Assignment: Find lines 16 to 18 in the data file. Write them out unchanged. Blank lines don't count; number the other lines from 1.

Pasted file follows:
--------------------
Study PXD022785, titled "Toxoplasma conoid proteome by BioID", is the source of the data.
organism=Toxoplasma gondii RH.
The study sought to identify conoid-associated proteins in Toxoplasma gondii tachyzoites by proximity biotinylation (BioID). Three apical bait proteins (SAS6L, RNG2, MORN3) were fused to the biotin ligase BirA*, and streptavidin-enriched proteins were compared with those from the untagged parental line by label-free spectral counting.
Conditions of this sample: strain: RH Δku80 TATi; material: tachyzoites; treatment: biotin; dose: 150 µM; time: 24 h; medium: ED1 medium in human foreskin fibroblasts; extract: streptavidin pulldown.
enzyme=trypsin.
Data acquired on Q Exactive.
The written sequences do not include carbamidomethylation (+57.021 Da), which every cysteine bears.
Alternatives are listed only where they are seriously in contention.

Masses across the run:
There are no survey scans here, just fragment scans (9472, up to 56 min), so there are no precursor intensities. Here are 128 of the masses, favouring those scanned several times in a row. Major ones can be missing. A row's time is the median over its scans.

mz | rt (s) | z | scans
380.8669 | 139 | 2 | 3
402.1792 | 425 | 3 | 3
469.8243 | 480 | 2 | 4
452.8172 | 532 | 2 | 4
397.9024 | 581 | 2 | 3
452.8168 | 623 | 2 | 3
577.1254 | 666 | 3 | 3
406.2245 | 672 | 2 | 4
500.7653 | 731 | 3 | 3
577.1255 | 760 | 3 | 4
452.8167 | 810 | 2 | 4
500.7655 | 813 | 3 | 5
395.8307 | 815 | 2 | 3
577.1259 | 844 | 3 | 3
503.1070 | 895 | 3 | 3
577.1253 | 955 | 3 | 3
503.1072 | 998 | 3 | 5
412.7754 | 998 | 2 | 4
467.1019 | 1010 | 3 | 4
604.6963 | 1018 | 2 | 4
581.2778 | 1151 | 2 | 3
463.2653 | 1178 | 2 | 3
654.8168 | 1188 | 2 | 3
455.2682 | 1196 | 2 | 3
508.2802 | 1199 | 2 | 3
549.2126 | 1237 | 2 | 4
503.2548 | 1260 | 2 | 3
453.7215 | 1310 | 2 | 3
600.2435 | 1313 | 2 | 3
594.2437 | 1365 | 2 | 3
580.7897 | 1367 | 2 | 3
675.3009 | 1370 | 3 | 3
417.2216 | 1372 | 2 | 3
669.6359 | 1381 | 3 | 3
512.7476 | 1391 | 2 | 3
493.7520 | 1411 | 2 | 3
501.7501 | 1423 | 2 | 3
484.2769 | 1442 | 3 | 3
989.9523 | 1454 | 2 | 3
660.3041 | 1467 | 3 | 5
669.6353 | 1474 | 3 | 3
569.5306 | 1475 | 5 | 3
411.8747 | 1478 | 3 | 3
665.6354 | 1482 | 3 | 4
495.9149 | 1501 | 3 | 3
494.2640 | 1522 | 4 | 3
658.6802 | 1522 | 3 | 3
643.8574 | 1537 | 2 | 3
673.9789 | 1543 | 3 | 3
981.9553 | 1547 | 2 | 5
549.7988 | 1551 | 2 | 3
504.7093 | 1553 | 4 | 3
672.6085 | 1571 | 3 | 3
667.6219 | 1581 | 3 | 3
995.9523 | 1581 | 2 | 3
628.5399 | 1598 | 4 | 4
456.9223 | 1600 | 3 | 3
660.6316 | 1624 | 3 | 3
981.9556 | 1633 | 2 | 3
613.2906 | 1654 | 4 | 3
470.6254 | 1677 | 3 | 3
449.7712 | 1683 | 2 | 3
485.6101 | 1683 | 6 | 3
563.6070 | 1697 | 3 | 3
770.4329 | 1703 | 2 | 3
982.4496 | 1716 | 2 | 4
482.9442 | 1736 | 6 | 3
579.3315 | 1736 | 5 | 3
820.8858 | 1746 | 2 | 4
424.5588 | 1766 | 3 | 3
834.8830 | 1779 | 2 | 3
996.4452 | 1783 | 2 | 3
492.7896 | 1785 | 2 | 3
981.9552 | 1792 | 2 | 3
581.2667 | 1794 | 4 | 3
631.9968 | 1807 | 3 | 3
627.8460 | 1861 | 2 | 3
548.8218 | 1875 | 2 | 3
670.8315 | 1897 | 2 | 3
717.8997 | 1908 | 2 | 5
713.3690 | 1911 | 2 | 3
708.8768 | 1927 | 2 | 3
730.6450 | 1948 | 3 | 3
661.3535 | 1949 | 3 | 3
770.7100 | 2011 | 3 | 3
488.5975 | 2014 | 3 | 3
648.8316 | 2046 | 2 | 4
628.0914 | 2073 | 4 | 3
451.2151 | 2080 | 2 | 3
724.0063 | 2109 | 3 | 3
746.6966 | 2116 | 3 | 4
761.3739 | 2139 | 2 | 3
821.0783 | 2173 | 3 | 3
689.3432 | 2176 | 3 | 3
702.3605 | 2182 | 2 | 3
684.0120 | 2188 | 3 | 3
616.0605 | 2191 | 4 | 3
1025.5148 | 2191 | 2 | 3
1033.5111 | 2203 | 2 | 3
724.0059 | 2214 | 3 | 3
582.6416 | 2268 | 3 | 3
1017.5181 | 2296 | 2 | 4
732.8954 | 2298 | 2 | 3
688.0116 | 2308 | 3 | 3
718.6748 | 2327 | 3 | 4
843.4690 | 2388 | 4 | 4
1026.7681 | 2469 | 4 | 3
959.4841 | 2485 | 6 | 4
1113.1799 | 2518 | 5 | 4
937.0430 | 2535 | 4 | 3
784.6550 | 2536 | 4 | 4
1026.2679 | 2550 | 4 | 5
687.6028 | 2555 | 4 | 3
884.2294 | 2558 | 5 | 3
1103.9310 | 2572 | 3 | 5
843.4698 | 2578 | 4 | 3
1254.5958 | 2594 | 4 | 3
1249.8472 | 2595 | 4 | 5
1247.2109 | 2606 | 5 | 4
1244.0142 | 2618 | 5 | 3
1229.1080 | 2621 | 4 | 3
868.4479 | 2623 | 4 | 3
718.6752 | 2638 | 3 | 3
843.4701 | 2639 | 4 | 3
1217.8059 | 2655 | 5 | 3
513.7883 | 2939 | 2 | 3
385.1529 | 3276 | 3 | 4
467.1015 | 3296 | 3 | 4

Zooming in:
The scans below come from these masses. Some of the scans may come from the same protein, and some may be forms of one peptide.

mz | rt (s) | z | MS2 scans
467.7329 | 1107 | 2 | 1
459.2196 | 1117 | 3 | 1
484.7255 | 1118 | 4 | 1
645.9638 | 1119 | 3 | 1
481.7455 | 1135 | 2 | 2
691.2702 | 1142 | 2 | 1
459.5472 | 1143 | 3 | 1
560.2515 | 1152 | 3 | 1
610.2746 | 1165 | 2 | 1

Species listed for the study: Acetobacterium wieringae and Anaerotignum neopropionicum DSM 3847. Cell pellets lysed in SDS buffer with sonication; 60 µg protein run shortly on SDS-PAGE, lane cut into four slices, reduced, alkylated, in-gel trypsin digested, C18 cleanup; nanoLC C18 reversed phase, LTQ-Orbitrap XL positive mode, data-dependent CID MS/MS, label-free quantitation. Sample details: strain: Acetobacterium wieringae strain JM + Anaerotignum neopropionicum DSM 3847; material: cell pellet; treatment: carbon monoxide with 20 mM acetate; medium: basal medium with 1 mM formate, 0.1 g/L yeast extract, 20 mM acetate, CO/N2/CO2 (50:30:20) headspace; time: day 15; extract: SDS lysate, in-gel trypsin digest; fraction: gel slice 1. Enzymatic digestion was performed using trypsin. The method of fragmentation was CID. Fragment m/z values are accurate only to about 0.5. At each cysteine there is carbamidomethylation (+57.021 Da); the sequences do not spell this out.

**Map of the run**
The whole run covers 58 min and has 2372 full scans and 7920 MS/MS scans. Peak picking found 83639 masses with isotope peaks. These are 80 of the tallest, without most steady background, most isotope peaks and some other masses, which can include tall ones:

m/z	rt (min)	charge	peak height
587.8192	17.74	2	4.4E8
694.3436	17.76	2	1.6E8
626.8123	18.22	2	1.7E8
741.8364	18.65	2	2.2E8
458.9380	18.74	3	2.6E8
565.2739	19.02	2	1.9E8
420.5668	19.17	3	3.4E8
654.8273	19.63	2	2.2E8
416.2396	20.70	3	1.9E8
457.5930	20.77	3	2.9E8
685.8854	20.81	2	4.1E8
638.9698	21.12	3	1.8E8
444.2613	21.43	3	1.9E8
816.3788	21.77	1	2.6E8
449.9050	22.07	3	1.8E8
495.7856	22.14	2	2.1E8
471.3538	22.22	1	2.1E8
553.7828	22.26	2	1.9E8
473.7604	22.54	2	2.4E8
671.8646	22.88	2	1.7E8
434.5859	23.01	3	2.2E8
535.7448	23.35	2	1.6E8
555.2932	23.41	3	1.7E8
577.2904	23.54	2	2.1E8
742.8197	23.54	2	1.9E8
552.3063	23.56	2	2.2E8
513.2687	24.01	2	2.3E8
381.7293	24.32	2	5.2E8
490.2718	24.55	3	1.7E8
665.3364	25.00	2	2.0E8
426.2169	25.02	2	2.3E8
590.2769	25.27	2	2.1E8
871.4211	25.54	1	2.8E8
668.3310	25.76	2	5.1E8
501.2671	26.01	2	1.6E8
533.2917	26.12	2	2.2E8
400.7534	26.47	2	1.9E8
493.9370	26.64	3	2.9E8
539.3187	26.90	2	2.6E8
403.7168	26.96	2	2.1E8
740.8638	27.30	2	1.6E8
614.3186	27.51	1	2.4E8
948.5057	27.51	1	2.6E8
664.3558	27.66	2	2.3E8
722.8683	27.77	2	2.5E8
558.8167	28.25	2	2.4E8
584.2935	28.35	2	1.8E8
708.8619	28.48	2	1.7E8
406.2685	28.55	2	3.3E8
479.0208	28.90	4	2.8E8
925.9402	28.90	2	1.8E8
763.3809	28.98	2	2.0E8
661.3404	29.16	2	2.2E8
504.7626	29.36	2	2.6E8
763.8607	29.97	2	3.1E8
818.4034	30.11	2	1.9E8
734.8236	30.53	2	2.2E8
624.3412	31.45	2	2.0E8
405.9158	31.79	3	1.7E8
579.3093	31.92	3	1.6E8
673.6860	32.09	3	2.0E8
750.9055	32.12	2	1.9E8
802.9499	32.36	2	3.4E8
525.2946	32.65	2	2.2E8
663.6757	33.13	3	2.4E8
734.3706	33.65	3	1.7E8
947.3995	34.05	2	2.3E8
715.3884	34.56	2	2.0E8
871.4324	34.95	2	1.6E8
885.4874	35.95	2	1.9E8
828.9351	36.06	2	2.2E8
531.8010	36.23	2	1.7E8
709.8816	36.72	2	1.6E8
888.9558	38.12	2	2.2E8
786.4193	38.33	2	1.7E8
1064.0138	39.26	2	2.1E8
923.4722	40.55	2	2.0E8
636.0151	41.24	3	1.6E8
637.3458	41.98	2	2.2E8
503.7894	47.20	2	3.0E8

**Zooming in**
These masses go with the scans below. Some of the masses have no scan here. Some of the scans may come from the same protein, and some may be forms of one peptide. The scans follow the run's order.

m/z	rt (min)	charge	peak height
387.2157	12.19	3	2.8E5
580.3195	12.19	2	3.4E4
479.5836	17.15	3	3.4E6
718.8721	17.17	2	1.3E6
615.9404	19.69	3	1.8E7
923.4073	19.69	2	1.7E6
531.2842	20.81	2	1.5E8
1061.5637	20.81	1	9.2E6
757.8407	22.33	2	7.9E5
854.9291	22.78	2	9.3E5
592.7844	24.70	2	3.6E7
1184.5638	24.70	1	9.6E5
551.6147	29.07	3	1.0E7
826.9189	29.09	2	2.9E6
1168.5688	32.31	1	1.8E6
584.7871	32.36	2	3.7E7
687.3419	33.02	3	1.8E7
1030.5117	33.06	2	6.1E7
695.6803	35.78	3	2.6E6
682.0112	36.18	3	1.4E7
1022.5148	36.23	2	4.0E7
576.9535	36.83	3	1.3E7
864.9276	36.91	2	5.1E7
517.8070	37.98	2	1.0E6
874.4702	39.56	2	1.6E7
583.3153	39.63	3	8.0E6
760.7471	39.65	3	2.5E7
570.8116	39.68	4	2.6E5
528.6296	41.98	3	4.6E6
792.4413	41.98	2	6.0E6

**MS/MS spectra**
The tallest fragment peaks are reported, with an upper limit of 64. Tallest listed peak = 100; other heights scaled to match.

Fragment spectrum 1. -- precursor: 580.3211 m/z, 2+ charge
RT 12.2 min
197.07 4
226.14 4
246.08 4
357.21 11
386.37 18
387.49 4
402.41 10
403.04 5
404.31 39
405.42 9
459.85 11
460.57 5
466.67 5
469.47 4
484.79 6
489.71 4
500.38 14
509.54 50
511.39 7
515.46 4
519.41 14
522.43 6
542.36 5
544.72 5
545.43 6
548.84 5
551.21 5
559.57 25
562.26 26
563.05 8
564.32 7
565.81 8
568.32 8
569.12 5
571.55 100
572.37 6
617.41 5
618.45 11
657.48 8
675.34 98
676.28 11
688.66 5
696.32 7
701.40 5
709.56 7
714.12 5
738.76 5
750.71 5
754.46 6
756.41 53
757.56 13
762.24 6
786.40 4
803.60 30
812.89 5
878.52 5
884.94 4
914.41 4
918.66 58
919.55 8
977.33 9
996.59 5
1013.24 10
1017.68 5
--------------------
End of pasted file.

397.9024 | 581 | 2 | 3
452.8168 | 623 | 2 | 3
577.1254 | 666 | 3 | 3